Catalogue entry

Inscr. ‘Cecil Lawson 1880’ b.r.
Canvas, 66 1/2×120 1/2 (169×306).
Presented by Mrs Cecil Lawson to the National Gallery in fulfilment of her husband's wishes 1883; transferred 1897.
Exh: Summer Exhibition, Grosvenor Gallery, 1880 (20); Grosvenor Gallery, winter 1882–3 (236).
Lit: Richard and Samuel Redgrave, A Century of British Painters, 2nd ed., 1890 (Phaidon ed., 1947, p.392); Heseltine Owen, ‘In Memoriam: Cecil Gordon Lawson’ in Magazine of Art, 1894, pp.69–70; Anon., ‘Cecil Lawson's “Harvest Moon”’ in Art Journal, 1909, p.102, repr.
Repr: The Nation's Pictures, 1901, I, p.42 (in colour); Tate Gallery Illustrations, 1928, pl.74.

Painted at Blackdown, near Haselmere, Surrey. Heseltine Owen visited the spot one night with Lawson: ‘By the time we reached Blackdown, close on midnight, the moon was high in the heavens. I remember Lawson enlarging on the colour there was always in a landscape in such moonlight. He said that no great painter had yet fully grasped this truth, but that he intended to show it.’ Lawson painted out an owl in the foreground as the result of the critics' disapproval.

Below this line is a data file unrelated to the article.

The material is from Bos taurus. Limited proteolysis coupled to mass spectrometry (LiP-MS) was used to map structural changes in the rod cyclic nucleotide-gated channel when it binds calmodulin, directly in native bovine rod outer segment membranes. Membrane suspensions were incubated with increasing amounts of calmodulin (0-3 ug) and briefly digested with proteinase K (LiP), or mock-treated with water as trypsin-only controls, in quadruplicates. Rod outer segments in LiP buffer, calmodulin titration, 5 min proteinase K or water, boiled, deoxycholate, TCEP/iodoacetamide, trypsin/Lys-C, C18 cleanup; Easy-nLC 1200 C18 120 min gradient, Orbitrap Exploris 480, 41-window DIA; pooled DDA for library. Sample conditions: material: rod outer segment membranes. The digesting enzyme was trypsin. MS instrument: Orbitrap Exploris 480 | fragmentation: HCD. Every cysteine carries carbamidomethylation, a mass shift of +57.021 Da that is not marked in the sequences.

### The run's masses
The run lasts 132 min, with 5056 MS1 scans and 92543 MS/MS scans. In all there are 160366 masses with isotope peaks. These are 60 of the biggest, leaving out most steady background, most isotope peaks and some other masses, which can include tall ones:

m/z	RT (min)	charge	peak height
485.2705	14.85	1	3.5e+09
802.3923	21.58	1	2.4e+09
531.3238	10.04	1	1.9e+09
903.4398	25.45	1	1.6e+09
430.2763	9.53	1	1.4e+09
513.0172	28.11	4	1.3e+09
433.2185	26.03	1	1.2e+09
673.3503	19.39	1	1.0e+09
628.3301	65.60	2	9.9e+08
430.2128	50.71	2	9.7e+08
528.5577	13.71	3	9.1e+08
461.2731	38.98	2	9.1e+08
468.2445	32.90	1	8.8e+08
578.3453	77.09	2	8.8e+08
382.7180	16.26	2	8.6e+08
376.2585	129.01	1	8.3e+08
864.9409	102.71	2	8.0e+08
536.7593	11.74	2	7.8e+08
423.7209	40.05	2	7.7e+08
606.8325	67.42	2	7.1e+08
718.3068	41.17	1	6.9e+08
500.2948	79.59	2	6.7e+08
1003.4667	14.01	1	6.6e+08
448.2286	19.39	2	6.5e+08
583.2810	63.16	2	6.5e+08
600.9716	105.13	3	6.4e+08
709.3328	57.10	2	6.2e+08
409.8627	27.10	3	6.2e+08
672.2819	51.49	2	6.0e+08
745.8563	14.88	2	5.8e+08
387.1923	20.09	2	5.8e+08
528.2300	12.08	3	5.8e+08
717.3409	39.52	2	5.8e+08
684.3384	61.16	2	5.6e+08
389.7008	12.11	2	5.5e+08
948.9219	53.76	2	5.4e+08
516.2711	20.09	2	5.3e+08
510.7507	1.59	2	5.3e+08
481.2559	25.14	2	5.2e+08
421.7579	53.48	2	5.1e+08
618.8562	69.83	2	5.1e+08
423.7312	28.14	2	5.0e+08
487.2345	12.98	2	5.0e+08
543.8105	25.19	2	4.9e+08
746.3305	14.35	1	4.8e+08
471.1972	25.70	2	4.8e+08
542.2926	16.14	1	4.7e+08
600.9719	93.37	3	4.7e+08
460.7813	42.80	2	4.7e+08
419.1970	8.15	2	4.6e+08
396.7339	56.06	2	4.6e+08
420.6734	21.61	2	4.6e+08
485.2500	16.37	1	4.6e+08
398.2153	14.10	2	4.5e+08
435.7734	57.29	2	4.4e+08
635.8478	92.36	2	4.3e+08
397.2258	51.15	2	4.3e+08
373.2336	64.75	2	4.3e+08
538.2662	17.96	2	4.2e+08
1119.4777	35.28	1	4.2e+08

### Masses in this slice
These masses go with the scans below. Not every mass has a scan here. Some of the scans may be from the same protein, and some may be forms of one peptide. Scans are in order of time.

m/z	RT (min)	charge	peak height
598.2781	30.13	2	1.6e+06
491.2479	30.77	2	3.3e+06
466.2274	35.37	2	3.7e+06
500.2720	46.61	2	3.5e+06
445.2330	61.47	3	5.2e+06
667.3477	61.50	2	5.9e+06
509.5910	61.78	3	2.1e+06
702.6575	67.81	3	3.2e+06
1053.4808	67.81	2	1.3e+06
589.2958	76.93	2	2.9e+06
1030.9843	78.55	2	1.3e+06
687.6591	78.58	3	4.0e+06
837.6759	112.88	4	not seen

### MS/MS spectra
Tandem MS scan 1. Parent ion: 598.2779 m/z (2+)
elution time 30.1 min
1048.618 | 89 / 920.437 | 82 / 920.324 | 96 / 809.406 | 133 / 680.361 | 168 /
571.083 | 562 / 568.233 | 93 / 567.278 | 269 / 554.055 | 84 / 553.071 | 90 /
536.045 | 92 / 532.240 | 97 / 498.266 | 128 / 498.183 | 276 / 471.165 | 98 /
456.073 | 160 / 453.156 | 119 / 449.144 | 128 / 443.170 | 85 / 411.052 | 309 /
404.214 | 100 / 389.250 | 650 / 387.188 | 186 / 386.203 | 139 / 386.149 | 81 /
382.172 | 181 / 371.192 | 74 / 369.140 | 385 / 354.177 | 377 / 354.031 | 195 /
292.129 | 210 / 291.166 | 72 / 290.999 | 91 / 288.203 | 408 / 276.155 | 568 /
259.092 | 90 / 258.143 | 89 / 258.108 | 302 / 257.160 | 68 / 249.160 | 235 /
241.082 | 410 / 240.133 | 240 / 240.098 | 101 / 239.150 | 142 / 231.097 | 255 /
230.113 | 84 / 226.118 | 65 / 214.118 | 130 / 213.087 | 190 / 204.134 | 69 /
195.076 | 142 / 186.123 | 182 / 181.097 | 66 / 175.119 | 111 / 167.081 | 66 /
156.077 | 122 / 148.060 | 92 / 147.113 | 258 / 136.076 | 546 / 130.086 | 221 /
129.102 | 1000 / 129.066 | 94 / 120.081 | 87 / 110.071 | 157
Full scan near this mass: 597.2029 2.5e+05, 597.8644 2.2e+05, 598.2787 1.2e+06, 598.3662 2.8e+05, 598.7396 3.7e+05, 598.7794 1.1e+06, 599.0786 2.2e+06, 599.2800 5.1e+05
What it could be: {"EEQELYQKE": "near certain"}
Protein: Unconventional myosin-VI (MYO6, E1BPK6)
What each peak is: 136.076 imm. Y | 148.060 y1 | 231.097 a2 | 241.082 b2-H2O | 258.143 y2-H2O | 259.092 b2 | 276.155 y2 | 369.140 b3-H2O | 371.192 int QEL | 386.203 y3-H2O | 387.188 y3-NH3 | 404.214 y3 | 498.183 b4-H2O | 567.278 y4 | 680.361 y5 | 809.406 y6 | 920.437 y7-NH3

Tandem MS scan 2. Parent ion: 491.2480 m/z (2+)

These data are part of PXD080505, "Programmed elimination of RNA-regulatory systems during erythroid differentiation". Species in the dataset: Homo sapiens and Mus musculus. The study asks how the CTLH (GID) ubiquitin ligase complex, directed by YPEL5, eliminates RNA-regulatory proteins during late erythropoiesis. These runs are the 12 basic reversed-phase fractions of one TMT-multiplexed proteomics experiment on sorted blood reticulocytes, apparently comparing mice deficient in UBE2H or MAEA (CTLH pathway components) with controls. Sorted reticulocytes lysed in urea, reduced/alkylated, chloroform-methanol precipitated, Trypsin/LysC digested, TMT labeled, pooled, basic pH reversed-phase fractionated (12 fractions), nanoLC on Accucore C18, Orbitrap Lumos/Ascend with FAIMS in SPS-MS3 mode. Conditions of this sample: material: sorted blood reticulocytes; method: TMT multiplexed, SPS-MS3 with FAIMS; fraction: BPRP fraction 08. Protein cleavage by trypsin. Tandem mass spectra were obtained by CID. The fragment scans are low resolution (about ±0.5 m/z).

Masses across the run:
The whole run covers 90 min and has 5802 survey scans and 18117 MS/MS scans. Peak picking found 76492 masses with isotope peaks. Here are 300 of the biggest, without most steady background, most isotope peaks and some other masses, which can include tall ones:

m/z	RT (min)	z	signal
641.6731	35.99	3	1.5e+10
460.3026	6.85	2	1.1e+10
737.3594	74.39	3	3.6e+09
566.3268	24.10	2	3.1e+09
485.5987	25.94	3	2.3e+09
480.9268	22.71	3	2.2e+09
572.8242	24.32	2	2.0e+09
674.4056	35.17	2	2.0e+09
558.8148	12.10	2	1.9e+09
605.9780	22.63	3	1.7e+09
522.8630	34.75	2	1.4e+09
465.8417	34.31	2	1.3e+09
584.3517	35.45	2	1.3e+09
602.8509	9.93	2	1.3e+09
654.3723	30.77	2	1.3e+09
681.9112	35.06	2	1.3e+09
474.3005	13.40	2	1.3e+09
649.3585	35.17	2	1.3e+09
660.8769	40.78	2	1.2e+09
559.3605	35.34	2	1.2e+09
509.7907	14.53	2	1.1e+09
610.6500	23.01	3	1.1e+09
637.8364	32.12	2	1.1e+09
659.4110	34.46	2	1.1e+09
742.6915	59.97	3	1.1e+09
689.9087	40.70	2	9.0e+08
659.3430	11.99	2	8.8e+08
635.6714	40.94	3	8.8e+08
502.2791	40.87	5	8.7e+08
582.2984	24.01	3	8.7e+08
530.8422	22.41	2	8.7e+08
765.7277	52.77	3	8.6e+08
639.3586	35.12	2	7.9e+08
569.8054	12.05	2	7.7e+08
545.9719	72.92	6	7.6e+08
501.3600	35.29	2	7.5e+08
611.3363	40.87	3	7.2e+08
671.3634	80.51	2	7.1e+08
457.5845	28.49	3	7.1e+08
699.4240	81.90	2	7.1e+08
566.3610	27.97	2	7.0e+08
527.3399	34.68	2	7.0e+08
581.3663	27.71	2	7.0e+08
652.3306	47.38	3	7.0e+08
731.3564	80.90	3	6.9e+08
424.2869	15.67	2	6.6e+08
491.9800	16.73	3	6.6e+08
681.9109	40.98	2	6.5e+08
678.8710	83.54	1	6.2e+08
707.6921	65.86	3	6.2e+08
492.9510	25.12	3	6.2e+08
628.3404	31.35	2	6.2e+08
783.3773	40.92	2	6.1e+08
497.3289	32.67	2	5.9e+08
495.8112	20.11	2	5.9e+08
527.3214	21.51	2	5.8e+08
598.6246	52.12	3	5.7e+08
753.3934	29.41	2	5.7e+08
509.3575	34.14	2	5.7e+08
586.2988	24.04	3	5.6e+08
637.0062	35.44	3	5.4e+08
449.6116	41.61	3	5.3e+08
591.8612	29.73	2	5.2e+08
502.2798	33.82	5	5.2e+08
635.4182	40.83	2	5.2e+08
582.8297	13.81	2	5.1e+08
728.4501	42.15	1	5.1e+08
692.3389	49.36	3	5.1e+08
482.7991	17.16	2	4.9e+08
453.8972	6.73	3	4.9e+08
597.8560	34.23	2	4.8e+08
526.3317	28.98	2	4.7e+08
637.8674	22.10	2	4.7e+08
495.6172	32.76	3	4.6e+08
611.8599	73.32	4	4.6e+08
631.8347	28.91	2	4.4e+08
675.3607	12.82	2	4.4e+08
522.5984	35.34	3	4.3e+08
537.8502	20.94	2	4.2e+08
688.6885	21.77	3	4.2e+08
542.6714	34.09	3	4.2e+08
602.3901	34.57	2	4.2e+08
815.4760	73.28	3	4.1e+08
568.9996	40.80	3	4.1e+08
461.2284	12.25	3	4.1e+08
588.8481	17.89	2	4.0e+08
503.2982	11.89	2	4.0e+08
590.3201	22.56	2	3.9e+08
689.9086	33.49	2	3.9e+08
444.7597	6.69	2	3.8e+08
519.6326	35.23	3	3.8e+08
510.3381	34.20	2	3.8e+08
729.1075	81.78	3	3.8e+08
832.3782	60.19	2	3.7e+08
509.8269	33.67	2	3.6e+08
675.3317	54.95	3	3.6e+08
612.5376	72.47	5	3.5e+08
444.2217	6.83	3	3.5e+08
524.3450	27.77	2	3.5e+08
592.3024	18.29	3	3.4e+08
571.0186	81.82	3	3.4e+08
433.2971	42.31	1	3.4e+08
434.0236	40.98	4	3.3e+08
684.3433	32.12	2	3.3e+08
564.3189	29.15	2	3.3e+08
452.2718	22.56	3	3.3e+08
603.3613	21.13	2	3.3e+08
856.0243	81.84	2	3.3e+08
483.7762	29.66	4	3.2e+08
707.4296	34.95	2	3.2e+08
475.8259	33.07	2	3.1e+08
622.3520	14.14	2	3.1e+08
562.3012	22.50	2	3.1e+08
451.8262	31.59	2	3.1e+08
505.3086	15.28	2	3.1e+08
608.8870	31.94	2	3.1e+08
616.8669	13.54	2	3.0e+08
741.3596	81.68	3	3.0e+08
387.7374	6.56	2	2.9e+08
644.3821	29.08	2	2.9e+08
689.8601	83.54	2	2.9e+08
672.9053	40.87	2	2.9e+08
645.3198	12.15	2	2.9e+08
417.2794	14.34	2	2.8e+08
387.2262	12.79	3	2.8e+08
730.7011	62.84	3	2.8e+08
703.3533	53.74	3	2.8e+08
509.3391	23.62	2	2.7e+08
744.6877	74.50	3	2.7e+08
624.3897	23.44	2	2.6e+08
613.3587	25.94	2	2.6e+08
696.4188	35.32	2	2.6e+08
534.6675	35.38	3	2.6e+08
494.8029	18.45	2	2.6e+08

Published in:
Mary Chamot, Dennis Farr and Martin Butlin, The Modern British Paintings, Drawings and Sculpture, London 1964, I